Years ago I was talking to my friend Mary from Louisville. She happened to slip the phrase “Lazarus key” into a sentence and I stopped her with “wait, what?” I knew she wasn’t talking about islands off the coast of Florida.
“Lazarus,” she said. She was referring to the Christian story where Jesus called forth Lazarus from the cave where his (presumably) dead body had been prepared for eternal rest. Lazarus heard Jesus and came out of the cave looking none the worse for wear but probably quite hungry. Christians have longed called this raising of Lazarus from death one of the miracles of Jesus.
Mary explained that a Lazarus key in your life was something that brought you back, got you unstuck, made you alive again. A Lazarus key was a catalyst miracle – small or otherwise – that moved you along, usually in some kind of personal quantum leap.
Have you ever experienced that moment in time when you felt your world pivot and transform itself? That’s a Lazarus key. Some piece of information, some action, some connection that triggered a movement within akin to transformation.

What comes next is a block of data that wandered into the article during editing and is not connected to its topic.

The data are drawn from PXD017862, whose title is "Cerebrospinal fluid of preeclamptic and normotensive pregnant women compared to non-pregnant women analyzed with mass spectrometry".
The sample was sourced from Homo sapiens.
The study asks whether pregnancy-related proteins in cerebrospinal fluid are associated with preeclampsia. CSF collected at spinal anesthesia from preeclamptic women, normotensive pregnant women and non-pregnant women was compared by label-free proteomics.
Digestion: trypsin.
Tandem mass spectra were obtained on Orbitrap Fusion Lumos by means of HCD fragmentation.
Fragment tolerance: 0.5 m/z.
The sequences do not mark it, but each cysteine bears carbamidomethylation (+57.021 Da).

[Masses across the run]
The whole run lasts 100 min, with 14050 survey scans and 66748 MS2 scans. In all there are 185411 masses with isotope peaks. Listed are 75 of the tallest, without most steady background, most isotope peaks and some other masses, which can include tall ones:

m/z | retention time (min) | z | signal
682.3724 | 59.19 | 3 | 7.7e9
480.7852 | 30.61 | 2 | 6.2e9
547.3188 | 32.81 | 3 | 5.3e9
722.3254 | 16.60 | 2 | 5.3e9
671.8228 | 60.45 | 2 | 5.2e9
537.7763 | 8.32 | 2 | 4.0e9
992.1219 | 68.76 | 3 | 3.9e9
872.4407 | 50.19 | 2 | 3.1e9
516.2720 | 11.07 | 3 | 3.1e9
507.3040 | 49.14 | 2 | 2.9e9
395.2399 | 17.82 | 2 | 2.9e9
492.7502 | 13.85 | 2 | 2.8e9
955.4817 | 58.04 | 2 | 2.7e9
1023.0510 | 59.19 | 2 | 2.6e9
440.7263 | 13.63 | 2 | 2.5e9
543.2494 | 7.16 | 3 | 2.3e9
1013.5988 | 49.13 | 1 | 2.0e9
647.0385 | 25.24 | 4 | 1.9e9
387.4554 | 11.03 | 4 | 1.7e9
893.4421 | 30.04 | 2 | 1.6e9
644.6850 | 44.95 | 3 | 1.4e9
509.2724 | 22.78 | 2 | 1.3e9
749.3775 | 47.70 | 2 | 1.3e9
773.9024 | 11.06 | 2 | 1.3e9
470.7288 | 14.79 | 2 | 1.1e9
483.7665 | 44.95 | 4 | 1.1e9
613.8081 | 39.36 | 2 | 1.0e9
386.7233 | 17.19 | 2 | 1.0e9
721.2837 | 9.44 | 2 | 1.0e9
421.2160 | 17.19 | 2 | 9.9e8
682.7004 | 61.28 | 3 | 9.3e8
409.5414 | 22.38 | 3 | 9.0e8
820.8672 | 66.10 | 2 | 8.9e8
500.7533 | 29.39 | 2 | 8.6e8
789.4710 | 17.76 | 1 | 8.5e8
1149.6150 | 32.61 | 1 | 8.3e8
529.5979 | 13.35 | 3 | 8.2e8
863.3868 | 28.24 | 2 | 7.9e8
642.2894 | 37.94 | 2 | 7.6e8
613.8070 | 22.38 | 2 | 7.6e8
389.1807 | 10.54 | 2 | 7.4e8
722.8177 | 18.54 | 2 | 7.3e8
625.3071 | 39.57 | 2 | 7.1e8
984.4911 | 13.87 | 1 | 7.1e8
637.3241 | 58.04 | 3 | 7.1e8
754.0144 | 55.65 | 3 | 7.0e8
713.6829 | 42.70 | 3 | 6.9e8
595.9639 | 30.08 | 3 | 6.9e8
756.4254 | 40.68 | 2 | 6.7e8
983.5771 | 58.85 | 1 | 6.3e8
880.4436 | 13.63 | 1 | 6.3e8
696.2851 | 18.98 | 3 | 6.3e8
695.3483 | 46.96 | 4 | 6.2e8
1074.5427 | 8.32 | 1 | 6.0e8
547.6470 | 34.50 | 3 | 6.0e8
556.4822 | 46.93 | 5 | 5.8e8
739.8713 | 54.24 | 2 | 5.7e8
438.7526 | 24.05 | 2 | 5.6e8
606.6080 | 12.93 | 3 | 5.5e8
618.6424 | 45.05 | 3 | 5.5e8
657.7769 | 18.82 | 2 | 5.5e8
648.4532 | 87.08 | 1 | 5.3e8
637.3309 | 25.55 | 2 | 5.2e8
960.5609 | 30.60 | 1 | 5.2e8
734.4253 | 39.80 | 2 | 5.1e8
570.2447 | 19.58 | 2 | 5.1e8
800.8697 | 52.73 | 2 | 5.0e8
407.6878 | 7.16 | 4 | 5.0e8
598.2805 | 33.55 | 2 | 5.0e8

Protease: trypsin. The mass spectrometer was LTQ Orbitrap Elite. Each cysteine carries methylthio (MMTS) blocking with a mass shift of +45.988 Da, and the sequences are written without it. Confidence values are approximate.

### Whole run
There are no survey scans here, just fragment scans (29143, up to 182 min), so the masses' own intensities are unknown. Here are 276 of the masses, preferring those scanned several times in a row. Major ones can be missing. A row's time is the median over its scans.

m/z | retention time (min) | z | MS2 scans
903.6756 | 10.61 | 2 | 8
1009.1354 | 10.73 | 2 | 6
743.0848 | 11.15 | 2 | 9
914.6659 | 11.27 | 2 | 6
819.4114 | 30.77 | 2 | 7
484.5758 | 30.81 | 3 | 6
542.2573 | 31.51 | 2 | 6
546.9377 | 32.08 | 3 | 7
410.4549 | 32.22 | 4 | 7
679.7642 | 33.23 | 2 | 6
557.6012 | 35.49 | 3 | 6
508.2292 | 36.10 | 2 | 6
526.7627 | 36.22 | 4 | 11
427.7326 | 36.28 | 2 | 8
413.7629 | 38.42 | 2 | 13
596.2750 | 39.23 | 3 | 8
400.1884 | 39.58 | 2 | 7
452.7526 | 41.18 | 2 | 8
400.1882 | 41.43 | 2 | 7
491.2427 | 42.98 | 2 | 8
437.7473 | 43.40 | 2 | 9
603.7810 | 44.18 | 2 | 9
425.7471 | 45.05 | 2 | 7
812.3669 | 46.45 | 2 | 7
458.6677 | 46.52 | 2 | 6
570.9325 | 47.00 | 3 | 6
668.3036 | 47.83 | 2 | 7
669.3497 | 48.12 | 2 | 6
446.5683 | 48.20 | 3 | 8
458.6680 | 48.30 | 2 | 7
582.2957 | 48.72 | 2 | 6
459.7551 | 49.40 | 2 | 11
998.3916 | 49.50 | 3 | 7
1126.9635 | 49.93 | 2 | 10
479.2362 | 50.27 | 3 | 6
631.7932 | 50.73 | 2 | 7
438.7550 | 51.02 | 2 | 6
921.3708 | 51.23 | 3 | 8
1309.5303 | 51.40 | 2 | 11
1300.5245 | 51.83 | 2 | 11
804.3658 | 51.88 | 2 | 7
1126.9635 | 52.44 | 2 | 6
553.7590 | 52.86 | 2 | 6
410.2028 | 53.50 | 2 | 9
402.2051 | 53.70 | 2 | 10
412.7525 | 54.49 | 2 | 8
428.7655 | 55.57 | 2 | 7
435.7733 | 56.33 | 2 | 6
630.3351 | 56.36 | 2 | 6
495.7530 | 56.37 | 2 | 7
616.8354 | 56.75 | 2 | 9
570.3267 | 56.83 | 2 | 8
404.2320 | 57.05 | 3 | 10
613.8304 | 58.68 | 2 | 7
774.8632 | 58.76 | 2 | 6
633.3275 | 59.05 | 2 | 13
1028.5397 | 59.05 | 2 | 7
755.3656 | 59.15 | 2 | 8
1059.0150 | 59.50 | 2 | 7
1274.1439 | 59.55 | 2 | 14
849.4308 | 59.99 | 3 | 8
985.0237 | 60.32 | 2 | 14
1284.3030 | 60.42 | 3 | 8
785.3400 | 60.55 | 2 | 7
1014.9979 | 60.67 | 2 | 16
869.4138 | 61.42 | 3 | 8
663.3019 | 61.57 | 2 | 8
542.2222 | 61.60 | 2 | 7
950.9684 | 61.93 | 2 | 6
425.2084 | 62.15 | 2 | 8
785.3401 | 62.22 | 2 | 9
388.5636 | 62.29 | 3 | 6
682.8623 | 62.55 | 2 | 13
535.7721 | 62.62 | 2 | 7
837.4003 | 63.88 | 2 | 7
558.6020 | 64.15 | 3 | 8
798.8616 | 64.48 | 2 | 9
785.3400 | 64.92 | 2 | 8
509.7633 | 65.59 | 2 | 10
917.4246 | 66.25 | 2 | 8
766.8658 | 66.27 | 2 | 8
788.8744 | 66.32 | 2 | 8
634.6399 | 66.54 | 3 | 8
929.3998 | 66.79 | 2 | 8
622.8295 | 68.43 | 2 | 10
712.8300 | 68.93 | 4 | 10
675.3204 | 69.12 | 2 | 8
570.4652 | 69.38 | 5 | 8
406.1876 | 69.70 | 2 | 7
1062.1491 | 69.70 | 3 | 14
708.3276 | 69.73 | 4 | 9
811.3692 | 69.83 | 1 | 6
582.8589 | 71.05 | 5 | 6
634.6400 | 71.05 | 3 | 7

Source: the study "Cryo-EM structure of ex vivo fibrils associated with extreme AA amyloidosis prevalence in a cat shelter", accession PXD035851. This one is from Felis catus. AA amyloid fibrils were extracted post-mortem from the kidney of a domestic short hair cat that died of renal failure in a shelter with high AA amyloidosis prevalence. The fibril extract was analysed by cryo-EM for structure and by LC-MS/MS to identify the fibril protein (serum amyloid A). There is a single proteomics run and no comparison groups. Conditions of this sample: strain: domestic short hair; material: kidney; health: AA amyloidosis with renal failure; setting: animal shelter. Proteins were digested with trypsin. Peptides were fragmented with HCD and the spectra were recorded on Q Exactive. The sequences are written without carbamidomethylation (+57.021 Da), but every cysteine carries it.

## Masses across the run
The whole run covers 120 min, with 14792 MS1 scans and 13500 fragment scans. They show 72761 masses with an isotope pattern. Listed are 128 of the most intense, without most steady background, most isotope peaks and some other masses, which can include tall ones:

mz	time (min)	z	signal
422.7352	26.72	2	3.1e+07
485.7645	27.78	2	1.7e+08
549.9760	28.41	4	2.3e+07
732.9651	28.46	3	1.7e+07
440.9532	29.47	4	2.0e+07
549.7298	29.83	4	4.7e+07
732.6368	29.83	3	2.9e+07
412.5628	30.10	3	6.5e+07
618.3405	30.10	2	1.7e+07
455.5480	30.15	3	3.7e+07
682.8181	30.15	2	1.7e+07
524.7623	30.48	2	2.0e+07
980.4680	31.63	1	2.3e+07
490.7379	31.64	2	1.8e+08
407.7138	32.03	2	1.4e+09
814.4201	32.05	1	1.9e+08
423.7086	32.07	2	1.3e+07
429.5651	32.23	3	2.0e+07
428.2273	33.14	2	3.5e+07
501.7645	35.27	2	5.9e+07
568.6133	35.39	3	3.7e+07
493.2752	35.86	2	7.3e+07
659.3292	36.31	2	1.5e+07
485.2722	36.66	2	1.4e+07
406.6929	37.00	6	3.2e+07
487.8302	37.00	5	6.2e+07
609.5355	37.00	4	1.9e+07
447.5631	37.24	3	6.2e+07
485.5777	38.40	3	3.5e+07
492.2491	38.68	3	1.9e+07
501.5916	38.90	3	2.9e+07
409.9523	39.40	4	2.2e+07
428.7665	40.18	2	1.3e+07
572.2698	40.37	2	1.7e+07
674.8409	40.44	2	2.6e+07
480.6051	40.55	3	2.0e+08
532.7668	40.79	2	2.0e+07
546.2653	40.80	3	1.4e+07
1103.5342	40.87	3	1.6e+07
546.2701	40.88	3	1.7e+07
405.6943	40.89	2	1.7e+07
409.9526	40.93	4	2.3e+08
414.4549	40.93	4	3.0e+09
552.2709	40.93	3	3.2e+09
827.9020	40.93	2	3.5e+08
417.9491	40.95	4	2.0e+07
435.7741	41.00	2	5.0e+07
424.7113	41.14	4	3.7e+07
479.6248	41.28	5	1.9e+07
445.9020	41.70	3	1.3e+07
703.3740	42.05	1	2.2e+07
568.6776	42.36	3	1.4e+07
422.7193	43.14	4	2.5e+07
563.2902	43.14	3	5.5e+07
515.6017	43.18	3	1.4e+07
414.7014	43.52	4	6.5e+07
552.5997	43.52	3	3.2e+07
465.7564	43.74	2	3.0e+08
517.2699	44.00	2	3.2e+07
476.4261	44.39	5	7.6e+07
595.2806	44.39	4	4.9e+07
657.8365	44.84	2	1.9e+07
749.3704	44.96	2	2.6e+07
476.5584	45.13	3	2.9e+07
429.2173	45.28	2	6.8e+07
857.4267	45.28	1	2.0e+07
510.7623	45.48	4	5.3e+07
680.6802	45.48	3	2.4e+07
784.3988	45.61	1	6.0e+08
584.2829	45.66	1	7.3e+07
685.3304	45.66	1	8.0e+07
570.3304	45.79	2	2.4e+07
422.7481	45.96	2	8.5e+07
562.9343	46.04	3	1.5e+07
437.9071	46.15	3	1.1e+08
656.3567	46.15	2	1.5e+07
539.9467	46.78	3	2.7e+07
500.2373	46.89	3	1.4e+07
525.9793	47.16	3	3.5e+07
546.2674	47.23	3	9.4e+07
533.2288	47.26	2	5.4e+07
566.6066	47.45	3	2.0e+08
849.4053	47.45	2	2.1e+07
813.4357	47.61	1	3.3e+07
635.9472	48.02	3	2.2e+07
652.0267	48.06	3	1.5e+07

Or maybe you finally reached the top of a mountain you’d been climbing or the road you’d been running and felt the physical realization that you were changed forever. You found a Lazarus key: you could see with new eyes; your body felt new; you felt wholly and completely alive.
Perhaps it was simple: the touch of a kitten’s paw, the gurgle of a baby’s laugh. Maybe it was the first time you read Thoreau or experienced the wonder of your favorite music. It could have been the moment you realized you didn’t have to ever go back from where you came. Possibly it was the moment when you awoke from a coma or you crossed that marathon finish line.
Some call these moments of catalytic life-change, these Lazarus keys, miracles.
How would you define a miracle? Is it possible for an atheist or agnostic to celebrate miracles? Can something be a miracle if it is not related to religion? Have you ever experienced something that you would call a miracle?